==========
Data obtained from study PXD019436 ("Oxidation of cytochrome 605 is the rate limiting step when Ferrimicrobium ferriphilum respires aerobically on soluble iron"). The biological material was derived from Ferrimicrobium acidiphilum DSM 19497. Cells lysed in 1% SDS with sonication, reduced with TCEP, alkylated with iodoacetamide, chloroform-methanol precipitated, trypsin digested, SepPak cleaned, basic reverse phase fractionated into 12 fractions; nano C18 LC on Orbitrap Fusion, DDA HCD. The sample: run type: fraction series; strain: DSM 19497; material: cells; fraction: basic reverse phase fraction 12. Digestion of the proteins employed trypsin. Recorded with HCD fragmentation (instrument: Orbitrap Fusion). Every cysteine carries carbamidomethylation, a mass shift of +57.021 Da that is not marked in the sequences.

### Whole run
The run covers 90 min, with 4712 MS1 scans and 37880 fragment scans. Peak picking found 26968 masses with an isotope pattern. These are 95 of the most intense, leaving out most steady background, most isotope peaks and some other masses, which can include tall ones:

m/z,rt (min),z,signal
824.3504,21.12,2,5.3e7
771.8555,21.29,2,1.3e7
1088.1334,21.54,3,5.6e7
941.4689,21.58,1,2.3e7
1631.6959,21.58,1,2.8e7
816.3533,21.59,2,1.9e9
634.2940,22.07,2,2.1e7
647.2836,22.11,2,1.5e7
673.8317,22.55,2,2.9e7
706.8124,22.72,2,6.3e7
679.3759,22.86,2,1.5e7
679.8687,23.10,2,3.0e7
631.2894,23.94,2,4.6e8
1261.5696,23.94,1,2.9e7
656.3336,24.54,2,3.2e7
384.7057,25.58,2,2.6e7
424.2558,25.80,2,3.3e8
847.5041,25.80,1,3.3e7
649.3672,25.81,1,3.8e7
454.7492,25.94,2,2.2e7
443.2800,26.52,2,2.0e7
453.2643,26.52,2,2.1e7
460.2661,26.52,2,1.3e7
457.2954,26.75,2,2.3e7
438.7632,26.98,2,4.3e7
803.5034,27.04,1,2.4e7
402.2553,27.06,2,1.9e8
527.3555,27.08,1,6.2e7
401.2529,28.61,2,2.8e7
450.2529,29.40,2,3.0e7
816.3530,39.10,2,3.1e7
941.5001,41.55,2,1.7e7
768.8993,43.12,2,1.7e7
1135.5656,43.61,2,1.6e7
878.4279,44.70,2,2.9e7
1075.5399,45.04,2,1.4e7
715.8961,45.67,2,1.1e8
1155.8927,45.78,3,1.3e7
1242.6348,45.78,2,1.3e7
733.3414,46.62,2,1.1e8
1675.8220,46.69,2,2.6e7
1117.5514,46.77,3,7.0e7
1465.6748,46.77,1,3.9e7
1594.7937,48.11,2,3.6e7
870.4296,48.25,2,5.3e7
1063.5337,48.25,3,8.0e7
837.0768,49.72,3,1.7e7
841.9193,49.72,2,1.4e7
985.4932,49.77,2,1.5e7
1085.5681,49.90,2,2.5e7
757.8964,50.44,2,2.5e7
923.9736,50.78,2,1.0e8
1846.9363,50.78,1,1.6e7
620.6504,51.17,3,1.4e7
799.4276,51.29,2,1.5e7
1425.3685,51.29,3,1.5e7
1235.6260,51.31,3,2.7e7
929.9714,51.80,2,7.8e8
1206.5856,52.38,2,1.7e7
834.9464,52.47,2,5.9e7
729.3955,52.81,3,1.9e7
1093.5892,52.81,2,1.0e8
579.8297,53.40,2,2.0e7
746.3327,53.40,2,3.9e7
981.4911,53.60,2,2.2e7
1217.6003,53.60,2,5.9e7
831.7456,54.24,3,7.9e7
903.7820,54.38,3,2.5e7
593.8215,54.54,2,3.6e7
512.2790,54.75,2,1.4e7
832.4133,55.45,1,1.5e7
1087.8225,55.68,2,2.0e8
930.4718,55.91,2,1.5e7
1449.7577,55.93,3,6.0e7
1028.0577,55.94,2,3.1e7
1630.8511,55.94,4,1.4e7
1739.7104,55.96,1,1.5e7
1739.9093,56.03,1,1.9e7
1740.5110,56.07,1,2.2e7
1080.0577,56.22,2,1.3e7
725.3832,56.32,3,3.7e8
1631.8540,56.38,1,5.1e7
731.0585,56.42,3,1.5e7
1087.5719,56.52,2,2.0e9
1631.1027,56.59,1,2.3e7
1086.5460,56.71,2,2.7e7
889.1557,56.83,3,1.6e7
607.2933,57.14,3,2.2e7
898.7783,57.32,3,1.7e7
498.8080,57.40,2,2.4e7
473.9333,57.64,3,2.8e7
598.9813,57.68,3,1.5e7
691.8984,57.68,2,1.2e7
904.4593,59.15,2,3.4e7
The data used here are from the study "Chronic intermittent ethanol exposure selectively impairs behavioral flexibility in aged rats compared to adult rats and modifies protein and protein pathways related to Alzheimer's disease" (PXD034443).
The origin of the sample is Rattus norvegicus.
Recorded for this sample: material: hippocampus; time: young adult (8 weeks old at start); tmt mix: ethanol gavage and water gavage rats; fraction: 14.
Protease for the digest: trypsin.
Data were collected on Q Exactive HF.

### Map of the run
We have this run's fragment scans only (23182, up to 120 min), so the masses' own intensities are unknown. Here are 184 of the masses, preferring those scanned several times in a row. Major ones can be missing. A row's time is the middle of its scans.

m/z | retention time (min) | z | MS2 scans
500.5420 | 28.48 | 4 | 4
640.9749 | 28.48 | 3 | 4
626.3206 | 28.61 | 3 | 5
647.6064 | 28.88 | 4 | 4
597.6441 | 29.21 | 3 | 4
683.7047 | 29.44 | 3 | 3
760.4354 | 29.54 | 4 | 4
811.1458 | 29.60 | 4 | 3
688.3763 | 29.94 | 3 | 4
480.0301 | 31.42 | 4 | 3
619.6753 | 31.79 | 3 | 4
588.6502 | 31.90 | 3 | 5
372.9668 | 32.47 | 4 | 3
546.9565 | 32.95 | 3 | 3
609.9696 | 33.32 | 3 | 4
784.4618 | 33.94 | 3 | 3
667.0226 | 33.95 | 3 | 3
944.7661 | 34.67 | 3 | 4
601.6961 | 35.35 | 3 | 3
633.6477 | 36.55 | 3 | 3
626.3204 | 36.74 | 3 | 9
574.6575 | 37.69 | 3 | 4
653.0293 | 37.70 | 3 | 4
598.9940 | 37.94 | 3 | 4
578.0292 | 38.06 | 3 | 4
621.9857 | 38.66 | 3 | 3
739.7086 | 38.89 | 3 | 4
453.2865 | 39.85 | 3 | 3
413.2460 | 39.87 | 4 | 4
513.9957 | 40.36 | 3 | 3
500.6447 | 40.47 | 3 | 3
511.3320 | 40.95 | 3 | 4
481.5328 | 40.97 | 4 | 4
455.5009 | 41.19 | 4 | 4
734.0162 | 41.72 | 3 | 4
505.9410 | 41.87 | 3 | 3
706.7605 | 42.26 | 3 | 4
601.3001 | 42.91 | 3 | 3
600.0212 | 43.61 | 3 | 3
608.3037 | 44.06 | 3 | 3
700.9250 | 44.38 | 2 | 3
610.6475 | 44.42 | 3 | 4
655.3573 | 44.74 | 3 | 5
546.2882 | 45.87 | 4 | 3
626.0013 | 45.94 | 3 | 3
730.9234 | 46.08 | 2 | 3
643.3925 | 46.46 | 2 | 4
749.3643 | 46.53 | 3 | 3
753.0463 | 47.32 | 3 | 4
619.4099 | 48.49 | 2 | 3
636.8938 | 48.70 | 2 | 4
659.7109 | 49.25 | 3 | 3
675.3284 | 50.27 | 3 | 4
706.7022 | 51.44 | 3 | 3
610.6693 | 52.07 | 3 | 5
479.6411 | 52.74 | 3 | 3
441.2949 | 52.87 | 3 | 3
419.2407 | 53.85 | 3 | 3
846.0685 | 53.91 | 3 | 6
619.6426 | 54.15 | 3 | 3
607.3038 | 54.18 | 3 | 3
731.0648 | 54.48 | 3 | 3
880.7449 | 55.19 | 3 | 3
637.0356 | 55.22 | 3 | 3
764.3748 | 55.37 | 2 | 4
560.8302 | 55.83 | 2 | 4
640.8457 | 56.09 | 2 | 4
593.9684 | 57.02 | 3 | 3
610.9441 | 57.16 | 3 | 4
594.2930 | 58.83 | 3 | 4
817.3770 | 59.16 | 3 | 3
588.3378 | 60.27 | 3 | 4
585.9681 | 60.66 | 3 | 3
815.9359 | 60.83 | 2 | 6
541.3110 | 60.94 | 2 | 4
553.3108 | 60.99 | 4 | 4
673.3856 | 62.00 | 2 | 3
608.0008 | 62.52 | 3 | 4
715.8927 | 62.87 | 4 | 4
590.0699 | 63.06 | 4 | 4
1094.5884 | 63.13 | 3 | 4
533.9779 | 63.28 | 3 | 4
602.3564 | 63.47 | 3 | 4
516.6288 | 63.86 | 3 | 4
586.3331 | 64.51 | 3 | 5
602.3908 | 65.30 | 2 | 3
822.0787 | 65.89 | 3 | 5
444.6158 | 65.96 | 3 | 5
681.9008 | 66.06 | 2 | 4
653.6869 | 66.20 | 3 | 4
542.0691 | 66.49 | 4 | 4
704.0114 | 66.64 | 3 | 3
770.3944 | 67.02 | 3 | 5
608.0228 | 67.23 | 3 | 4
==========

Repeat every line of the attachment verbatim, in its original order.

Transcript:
Data obtained from study PXD019436 ("Oxidation of cytochrome 605 is the rate limiting step when Ferrimicrobium ferriphilum respires aerobically on soluble iron"). The biological material was derived from Ferrimicrobium acidiphilum DSM 19497. Cells lysed in 1% SDS with sonication, reduced with TCEP, alkylated with iodoacetamide, chloroform-methanol precipitated, trypsin digested, SepPak cleaned, basic reverse phase fractionated into 12 fractions; nano C18 LC on Orbitrap Fusion, DDA HCD. The sample: run type: fraction series; strain: DSM 19497; material: cells; fraction: basic reverse phase fraction 12. Digestion of the proteins employed trypsin. Recorded with HCD fragmentation (instrument: Orbitrap Fusion). Every cysteine carries carbamidomethylation, a mass shift of +57.021 Da that is not marked in the sequences.

### Whole run
The run covers 90 min, with 4712 MS1 scans and 37880 fragment scans. Peak picking found 26968 masses with an isotope pattern. These are 95 of the most intense, leaving out most steady background, most isotope peaks and some other masses, which can include tall ones:

m/z,rt (min),z,signal
824.3504,21.12,2,5.3e7
771.8555,21.29,2,1.3e7
1088.1334,21.54,3,5.6e7
941.4689,21.58,1,2.3e7
1631.6959,21.58,1,2.8e7
816.3533,21.59,2,1.9e9
634.2940,22.07,2,2.1e7
647.2836,22.11,2,1.5e7
673.8317,22.55,2,2.9e7
706.8124,22.72,2,6.3e7
679.3759,22.86,2,1.5e7
679.8687,23.10,2,3.0e7
631.2894,23.94,2,4.6e8
1261.5696,23.94,1,2.9e7
656.3336,24.54,2,3.2e7
384.7057,25.58,2,2.6e7
424.2558,25.80,2,3.3e8
847.5041,25.80,1,3.3e7
649.3672,25.81,1,3.8e7
454.7492,25.94,2,2.2e7
443.2800,26.52,2,2.0e7
453.2643,26.52,2,2.1e7
460.2661,26.52,2,1.3e7
457.2954,26.75,2,2.3e7
438.7632,26.98,2,4.3e7
803.5034,27.04,1,2.4e7
402.2553,27.06,2,1.9e8
527.3555,27.08,1,6.2e7
401.2529,28.61,2,2.8e7
450.2529,29.40,2,3.0e7
816.3530,39.10,2,3.1e7
941.5001,41.55,2,1.7e7
768.8993,43.12,2,1.7e7
1135.5656,43.61,2,1.6e7
878.4279,44.70,2,2.9e7
1075.5399,45.04,2,1.4e7
715.8961,45.67,2,1.1e8
1155.8927,45.78,3,1.3e7
1242.6348,45.78,2,1.3e7
733.3414,46.62,2,1.1e8
1675.8220,46.69,2,2.6e7
1117.5514,46.77,3,7.0e7
1465.6748,46.77,1,3.9e7
1594.7937,48.11,2,3.6e7
870.4296,48.25,2,5.3e7
1063.5337,48.25,3,8.0e7
837.0768,49.72,3,1.7e7
841.9193,49.72,2,1.4e7
985.4932,49.77,2,1.5e7
1085.5681,49.90,2,2.5e7
757.8964,50.44,2,2.5e7
923.9736,50.78,2,1.0e8
1846.9363,50.78,1,1.6e7
620.6504,51.17,3,1.4e7
799.4276,51.29,2,1.5e7
1425.3685,51.29,3,1.5e7
1235.6260,51.31,3,2.7e7
929.9714,51.80,2,7.8e8
1206.5856,52.38,2,1.7e7
834.9464,52.47,2,5.9e7
729.3955,52.81,3,1.9e7
1093.5892,52.81,2,1.0e8
579.8297,53.40,2,2.0e7
746.3327,53.40,2,3.9e7
981.4911,53.60,2,2.2e7
1217.6003,53.60,2,5.9e7
831.7456,54.24,3,7.9e7
903.7820,54.38,3,2.5e7
593.8215,54.54,2,3.6e7
512.2790,54.75,2,1.4e7
832.4133,55.45,1,1.5e7
1087.8225,55.68,2,2.0e8
930.4718,55.91,2,1.5e7
1449.7577,55.93,3,6.0e7
1028.0577,55.94,2,3.1e7
1630.8511,55.94,4,1.4e7
1739.7104,55.96,1,1.5e7
1739.9093,56.03,1,1.9e7
1740.5110,56.07,1,2.2e7
1080.0577,56.22,2,1.3e7
725.3832,56.32,3,3.7e8
1631.8540,56.38,1,5.1e7
731.0585,56.42,3,1.5e7
1087.5719,56.52,2,2.0e9
1631.1027,56.59,1,2.3e7
1086.5460,56.71,2,2.7e7
889.1557,56.83,3,1.6e7
607.2933,57.14,3,2.2e7
898.7783,57.32,3,1.7e7
498.8080,57.40,2,2.4e7
473.9333,57.64,3,2.8e7
598.9813,57.68,3,1.5e7
691.8984,57.68,2,1.2e7
904.4593,59.15,2,3.4e7
The data used here are from the study "Chronic intermittent ethanol exposure selectively impairs behavioral flexibility in aged rats compared to adult rats and modifies protein and protein pathways related to Alzheimer's disease" (PXD034443).
The origin of the sample is Rattus norvegicus.
Recorded for this sample: material: hippocampus; time: young adult (8 weeks old at start); tmt mix: ethanol gavage and water gavage rats; fraction: 14.
Protease for the digest: trypsin.
Data were collected on Q Exactive HF.

### Map of the run
We have this run's fragment scans only (23182, up to 120 min), so the masses' own intensities are unknown. Here are 184 of the masses, preferring those scanned several times in a row. Major ones can be missing. A row's time is the middle of its scans.

m/z | retention time (min) | z | MS2 scans
500.5420 | 28.48 | 4 | 4
640.9749 | 28.48 | 3 | 4
626.3206 | 28.61 | 3 | 5
647.6064 | 28.88 | 4 | 4
597.6441 | 29.21 | 3 | 4
683.7047 | 29.44 | 3 | 3
760.4354 | 29.54 | 4 | 4
811.1458 | 29.60 | 4 | 3
688.3763 | 29.94 | 3 | 4
480.0301 | 31.42 | 4 | 3
619.6753 | 31.79 | 3 | 4
588.6502 | 31.90 | 3 | 5
372.9668 | 32.47 | 4 | 3
546.9565 | 32.95 | 3 | 3
609.9696 | 33.32 | 3 | 4
784.4618 | 33.94 | 3 | 3
667.0226 | 33.95 | 3 | 3
944.7661 | 34.67 | 3 | 4
601.6961 | 35.35 | 3 | 3
633.6477 | 36.55 | 3 | 3
626.3204 | 36.74 | 3 | 9
574.6575 | 37.69 | 3 | 4
653.0293 | 37.70 | 3 | 4
598.9940 | 37.94 | 3 | 4
578.0292 | 38.06 | 3 | 4
621.9857 | 38.66 | 3 | 3
739.7086 | 38.89 | 3 | 4
453.2865 | 39.85 | 3 | 3
413.2460 | 39.87 | 4 | 4
513.9957 | 40.36 | 3 | 3
500.6447 | 40.47 | 3 | 3
511.3320 | 40.95 | 3 | 4
481.5328 | 40.97 | 4 | 4
455.5009 | 41.19 | 4 | 4
734.0162 | 41.72 | 3 | 4
505.9410 | 41.87 | 3 | 3
706.7605 | 42.26 | 3 | 4
601.3001 | 42.91 | 3 | 3
600.0212 | 43.61 | 3 | 3
608.3037 | 44.06 | 3 | 3
700.9250 | 44.38 | 2 | 3
610.6475 | 44.42 | 3 | 4
655.3573 | 44.74 | 3 | 5
546.2882 | 45.87 | 4 | 3
626.0013 | 45.94 | 3 | 3
730.9234 | 46.08 | 2 | 3
643.3925 | 46.46 | 2 | 4
749.3643 | 46.53 | 3 | 3
753.0463 | 47.32 | 3 | 4
619.4099 | 48.49 | 2 | 3
636.8938 | 48.70 | 2 | 4
659.7109 | 49.25 | 3 | 3
675.3284 | 50.27 | 3 | 4
706.7022 | 51.44 | 3 | 3
610.6693 | 52.07 | 3 | 5
479.6411 | 52.74 | 3 | 3
441.2949 | 52.87 | 3 | 3
419.2407 | 53.85 | 3 | 3
846.0685 | 53.91 | 3 | 6
619.6426 | 54.15 | 3 | 3
607.3038 | 54.18 | 3 | 3
731.0648 | 54.48 | 3 | 3
880.7449 | 55.19 | 3 | 3
637.0356 | 55.22 | 3 | 3
764.3748 | 55.37 | 2 | 4
560.8302 | 55.83 | 2 | 4
640.8457 | 56.09 | 2 | 4
593.9684 | 57.02 | 3 | 3
610.9441 | 57.16 | 3 | 4
594.2930 | 58.83 | 3 | 4
817.3770 | 59.16 | 3 | 3
588.3378 | 60.27 | 3 | 4
585.9681 | 60.66 | 3 | 3
815.9359 | 60.83 | 2 | 6
541.3110 | 60.94 | 2 | 4
553.3108 | 60.99 | 4 | 4
673.3856 | 62.00 | 2 | 3
608.0008 | 62.52 | 3 | 4
715.8927 | 62.87 | 4 | 4
590.0699 | 63.06 | 4 | 4
1094.5884 | 63.13 | 3 | 4
533.9779 | 63.28 | 3 | 4
602.3564 | 63.47 | 3 | 4
516.6288 | 63.86 | 3 | 4
586.3331 | 64.51 | 3 | 5
602.3908 | 65.30 | 2 | 3
822.0787 | 65.89 | 3 | 5
444.6158 | 65.96 | 3 | 5
681.9008 | 66.06 | 2 | 4
653.6869 | 66.20 | 3 | 4
542.0691 | 66.49 | 4 | 4
704.0114 | 66.64 | 3 | 3
770.3944 | 67.02 | 3 | 5
608.0228 | 67.23 | 3 | 4